Many coaches spend time in the offseason learning new plays and drills or beginning to strategize what offense or defense they want to run with their teams. An equally important area that is often overlooked is building the team’s culture.
I recently read “The Rowers Code,” a book geared more toward building a successful corporation than an athletic team, but there were valuable lessons that can apply to what coaches do on the field. The author, Marilyn Krichko, uses examples from a team-building activity that incorporates the skills necessary to build a successful rowing team as a platform for building a successful business.
There are seven principles that rowers must adhere to in order to keep their boat moving forward:
- Always Do What’s Best for the Team (Commitment)
Sometimes, putting the team first can be a challenge for players. Here’s an example: The only goalie on the roster cannot play in the game tomorrow. The only other players with goaltending experience are your match-up defender and your leading scorer. Ideally, both players would demonstrate their commitment to the team by volunteering their services. They could each play a half of the game or you could use the player at the position with the most subs.
- Give Every Seat Equal Value (Acknowledgement)
The idea that every player has an important role is not only crucial to acknowledge but also to believe wholeheartedly. Just because one player scored a goal does not mean the goalie’s stop, the offensive transition and the motion offense leading up to that shot wasn’t just as important.
- Carry Your Load (Accountability)
Not everyone can lead the team in groundballs or goals. Every player should put forth their best effort to perform assigned tasks to the best of their ablility, and as a coach, you are responsible for providing positive reinforcement. Hold your players accountable for giving 100 percent effort, knowing that in life, success demands effort and time.
- Balance the Boat (Self-Awareness)
You constantly have to call one of your attack players back from the defensive end to let one of your defensive midfielders in on the action. You might explain to the player that while you appreciate their effort to get back on defense, they should allow one of the midfielders to go over the restraining line if the option is available. While the attacker has good intentions and has the opportunity to get more reps in at practice, during the game, the player should be self-aware and accept their role by letting the teammate with more defensive experience go back on defense.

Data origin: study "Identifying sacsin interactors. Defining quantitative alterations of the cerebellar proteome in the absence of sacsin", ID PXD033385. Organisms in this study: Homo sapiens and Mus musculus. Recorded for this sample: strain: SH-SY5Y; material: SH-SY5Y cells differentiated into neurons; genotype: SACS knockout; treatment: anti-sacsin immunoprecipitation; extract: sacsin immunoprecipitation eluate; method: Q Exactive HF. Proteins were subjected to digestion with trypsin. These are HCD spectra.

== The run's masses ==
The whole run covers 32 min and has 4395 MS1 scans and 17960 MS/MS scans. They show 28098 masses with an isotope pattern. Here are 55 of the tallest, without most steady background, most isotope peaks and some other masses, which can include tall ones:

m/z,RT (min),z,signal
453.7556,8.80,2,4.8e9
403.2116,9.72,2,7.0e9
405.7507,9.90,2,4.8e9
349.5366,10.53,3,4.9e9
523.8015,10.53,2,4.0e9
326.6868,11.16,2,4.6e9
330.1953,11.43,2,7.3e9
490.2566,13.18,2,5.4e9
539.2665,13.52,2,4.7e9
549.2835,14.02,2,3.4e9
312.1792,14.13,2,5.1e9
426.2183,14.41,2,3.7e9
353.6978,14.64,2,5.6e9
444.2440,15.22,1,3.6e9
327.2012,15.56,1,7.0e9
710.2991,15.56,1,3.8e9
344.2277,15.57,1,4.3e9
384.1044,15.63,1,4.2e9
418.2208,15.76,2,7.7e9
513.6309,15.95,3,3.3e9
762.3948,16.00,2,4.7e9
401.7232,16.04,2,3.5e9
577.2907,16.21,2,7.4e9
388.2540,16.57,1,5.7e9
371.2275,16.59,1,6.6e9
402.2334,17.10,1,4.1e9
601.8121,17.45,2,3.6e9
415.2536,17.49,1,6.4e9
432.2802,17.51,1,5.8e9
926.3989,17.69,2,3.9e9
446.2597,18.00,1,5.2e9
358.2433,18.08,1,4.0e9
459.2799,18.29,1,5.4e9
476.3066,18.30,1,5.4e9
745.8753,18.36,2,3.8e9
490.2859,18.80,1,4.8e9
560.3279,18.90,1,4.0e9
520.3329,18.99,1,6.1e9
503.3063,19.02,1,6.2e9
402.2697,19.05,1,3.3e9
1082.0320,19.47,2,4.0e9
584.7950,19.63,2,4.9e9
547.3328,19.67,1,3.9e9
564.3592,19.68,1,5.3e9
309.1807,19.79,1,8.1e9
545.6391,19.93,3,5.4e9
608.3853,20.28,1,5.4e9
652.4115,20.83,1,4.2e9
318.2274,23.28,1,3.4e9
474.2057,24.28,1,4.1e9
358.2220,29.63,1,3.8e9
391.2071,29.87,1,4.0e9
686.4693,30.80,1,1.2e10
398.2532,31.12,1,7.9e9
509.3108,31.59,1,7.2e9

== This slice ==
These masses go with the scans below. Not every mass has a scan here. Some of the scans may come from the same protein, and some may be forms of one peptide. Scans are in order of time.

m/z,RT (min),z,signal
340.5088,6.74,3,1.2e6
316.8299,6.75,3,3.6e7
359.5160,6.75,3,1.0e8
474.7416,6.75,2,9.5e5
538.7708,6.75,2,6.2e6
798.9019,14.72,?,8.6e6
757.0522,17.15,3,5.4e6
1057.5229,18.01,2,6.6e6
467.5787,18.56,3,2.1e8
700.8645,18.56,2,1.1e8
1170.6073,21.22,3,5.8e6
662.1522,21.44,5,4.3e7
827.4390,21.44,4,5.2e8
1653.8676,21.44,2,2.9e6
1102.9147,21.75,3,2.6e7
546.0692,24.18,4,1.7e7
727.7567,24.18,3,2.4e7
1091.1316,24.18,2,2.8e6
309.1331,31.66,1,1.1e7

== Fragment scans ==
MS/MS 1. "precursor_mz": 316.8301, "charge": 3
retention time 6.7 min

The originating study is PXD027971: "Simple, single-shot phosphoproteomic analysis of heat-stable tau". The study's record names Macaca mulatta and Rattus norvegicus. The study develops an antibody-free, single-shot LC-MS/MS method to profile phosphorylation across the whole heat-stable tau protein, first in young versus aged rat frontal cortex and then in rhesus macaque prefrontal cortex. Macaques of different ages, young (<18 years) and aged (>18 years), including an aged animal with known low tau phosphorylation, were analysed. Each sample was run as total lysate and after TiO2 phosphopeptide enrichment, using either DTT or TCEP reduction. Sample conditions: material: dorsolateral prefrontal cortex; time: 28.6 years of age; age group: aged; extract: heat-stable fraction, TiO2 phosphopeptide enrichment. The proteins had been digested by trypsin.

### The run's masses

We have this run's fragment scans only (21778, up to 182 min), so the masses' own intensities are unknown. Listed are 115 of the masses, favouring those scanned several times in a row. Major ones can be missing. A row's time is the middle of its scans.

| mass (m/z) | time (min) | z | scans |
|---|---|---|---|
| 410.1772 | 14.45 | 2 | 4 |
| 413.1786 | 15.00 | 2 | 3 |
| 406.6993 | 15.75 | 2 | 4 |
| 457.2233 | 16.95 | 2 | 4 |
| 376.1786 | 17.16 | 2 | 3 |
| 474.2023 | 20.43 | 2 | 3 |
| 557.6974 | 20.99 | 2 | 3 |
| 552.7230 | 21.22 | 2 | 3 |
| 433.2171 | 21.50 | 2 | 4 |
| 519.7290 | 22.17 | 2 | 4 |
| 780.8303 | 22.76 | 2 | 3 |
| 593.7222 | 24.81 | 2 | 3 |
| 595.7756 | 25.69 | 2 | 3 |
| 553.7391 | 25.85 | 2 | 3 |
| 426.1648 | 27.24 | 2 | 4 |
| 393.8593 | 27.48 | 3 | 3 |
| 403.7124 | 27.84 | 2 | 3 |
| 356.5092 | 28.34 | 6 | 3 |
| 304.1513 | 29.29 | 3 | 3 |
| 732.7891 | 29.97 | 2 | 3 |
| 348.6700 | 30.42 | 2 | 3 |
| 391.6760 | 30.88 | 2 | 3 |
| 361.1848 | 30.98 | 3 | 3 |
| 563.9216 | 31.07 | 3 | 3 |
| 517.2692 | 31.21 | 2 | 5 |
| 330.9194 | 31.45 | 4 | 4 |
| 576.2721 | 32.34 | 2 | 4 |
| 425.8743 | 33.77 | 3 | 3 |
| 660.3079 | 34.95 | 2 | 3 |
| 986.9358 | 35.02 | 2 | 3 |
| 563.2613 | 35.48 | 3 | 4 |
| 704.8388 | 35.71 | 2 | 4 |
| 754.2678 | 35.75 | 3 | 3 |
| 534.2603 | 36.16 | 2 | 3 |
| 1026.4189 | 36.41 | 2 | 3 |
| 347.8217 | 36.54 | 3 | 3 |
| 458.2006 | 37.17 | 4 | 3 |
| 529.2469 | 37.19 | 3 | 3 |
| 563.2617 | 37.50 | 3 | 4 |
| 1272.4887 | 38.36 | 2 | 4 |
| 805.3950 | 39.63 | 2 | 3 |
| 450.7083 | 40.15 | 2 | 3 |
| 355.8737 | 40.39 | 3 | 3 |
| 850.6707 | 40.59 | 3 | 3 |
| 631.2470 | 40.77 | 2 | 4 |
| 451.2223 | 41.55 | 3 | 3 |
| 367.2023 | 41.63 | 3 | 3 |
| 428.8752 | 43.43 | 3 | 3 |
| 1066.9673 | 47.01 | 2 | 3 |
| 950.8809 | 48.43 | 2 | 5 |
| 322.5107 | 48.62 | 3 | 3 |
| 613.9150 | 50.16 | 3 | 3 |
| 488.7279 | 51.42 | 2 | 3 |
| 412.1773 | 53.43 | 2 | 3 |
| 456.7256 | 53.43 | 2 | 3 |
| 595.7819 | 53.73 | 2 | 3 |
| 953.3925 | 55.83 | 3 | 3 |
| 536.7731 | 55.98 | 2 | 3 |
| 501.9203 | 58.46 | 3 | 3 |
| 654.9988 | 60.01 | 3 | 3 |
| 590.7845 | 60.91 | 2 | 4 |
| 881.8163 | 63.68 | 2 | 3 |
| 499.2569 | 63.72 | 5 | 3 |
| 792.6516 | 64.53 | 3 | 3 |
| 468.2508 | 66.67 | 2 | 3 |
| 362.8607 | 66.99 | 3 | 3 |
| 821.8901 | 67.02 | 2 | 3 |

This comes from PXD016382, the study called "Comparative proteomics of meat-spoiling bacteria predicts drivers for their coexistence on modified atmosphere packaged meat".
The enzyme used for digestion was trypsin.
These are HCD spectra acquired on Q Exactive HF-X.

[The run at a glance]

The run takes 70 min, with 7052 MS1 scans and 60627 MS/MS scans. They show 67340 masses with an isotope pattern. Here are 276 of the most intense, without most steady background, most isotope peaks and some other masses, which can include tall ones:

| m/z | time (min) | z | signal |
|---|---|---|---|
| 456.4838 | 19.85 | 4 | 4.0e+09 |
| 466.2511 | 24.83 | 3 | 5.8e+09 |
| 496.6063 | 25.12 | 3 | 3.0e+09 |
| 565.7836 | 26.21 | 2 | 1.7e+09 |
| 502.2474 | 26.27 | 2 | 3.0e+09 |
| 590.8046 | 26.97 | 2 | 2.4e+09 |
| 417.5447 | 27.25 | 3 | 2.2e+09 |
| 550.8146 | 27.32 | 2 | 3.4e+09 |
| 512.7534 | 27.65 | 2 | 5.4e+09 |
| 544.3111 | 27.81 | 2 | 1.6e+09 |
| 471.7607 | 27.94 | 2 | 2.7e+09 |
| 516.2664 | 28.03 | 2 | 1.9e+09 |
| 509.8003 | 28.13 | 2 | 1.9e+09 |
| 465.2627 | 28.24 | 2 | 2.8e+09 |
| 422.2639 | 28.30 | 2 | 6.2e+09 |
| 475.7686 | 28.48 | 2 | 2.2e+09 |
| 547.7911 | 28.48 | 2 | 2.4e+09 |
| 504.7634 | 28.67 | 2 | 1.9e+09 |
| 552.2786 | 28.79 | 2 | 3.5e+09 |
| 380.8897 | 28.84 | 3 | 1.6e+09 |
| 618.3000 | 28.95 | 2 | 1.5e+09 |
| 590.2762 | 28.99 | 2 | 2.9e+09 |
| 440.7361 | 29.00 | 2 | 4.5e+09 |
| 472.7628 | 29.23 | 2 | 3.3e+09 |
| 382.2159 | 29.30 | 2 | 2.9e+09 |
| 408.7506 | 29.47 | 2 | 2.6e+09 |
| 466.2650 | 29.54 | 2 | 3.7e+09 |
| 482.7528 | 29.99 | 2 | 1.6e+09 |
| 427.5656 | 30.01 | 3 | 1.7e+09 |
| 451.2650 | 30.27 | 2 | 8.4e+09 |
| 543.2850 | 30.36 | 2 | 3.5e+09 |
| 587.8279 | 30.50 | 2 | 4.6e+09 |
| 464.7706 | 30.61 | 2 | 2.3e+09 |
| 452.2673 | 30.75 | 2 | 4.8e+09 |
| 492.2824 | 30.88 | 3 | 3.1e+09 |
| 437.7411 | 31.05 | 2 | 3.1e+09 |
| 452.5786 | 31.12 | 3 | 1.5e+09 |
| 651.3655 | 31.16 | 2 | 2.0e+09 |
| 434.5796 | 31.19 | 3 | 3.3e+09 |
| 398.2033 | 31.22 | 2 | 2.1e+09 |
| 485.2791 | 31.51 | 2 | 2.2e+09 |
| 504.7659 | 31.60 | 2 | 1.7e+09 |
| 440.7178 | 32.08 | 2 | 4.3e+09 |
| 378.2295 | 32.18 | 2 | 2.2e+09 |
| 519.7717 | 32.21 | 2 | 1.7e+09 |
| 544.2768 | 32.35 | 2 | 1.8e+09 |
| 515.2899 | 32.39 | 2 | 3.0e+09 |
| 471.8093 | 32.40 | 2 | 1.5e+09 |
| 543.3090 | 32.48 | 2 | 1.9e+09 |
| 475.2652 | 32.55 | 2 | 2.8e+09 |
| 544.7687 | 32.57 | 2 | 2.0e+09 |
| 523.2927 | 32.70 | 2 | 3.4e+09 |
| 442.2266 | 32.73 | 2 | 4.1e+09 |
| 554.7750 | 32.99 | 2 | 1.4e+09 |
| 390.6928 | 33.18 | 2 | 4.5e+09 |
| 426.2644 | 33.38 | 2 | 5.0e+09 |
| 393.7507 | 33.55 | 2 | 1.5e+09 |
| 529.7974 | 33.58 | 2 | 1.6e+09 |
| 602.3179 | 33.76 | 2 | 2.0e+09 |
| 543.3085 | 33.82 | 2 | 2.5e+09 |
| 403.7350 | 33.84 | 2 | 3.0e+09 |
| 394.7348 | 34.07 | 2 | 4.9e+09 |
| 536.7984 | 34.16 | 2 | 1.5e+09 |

- Stay in Sync (Situational Awareness)
Self-awareness is needed to “Balance the Boat,” and situational awareness is needed to “Stay in Sync.” If you’re down by a goal and call one last play, everyone needs to run that play and stick to the game plan in order to have a chance for the tying goal.
- Lead by Example (Trust)
Whether you’re the coach, the best player on the team or the player who works the hardest at practice, keep in the back of the of your mind that someone is always watching. He or she may well be an impressionable person who will inevitably will pick up on your habits, whether good or bad.
- Keep Everything in the Boat (Ownership)
Finally, everyone will make mistakes at one point or another, and everyone should own and work to improve on their shortcomings. This doesn’t mean you should dwell on mistakes, but rather to own them, improve on them and move on. No one is perfect!
Coaching is every bit as much about psychology and motivation as it is about athletic performance. Spending time to develop a team-first culture can pay off two-fold when it comes time to perform on the field. When all of your athletes are in a team-first mind set, the team is greater than the sum of its parts.
What could your team do if everyone was rowing together? How have you seen these concepts at work within your team?
TJ Buchanan is the coaching education content manager at US Lacrosse. Suggest topics for future coaching blog posts in the comments section.
Photo Credit: John Strohsacker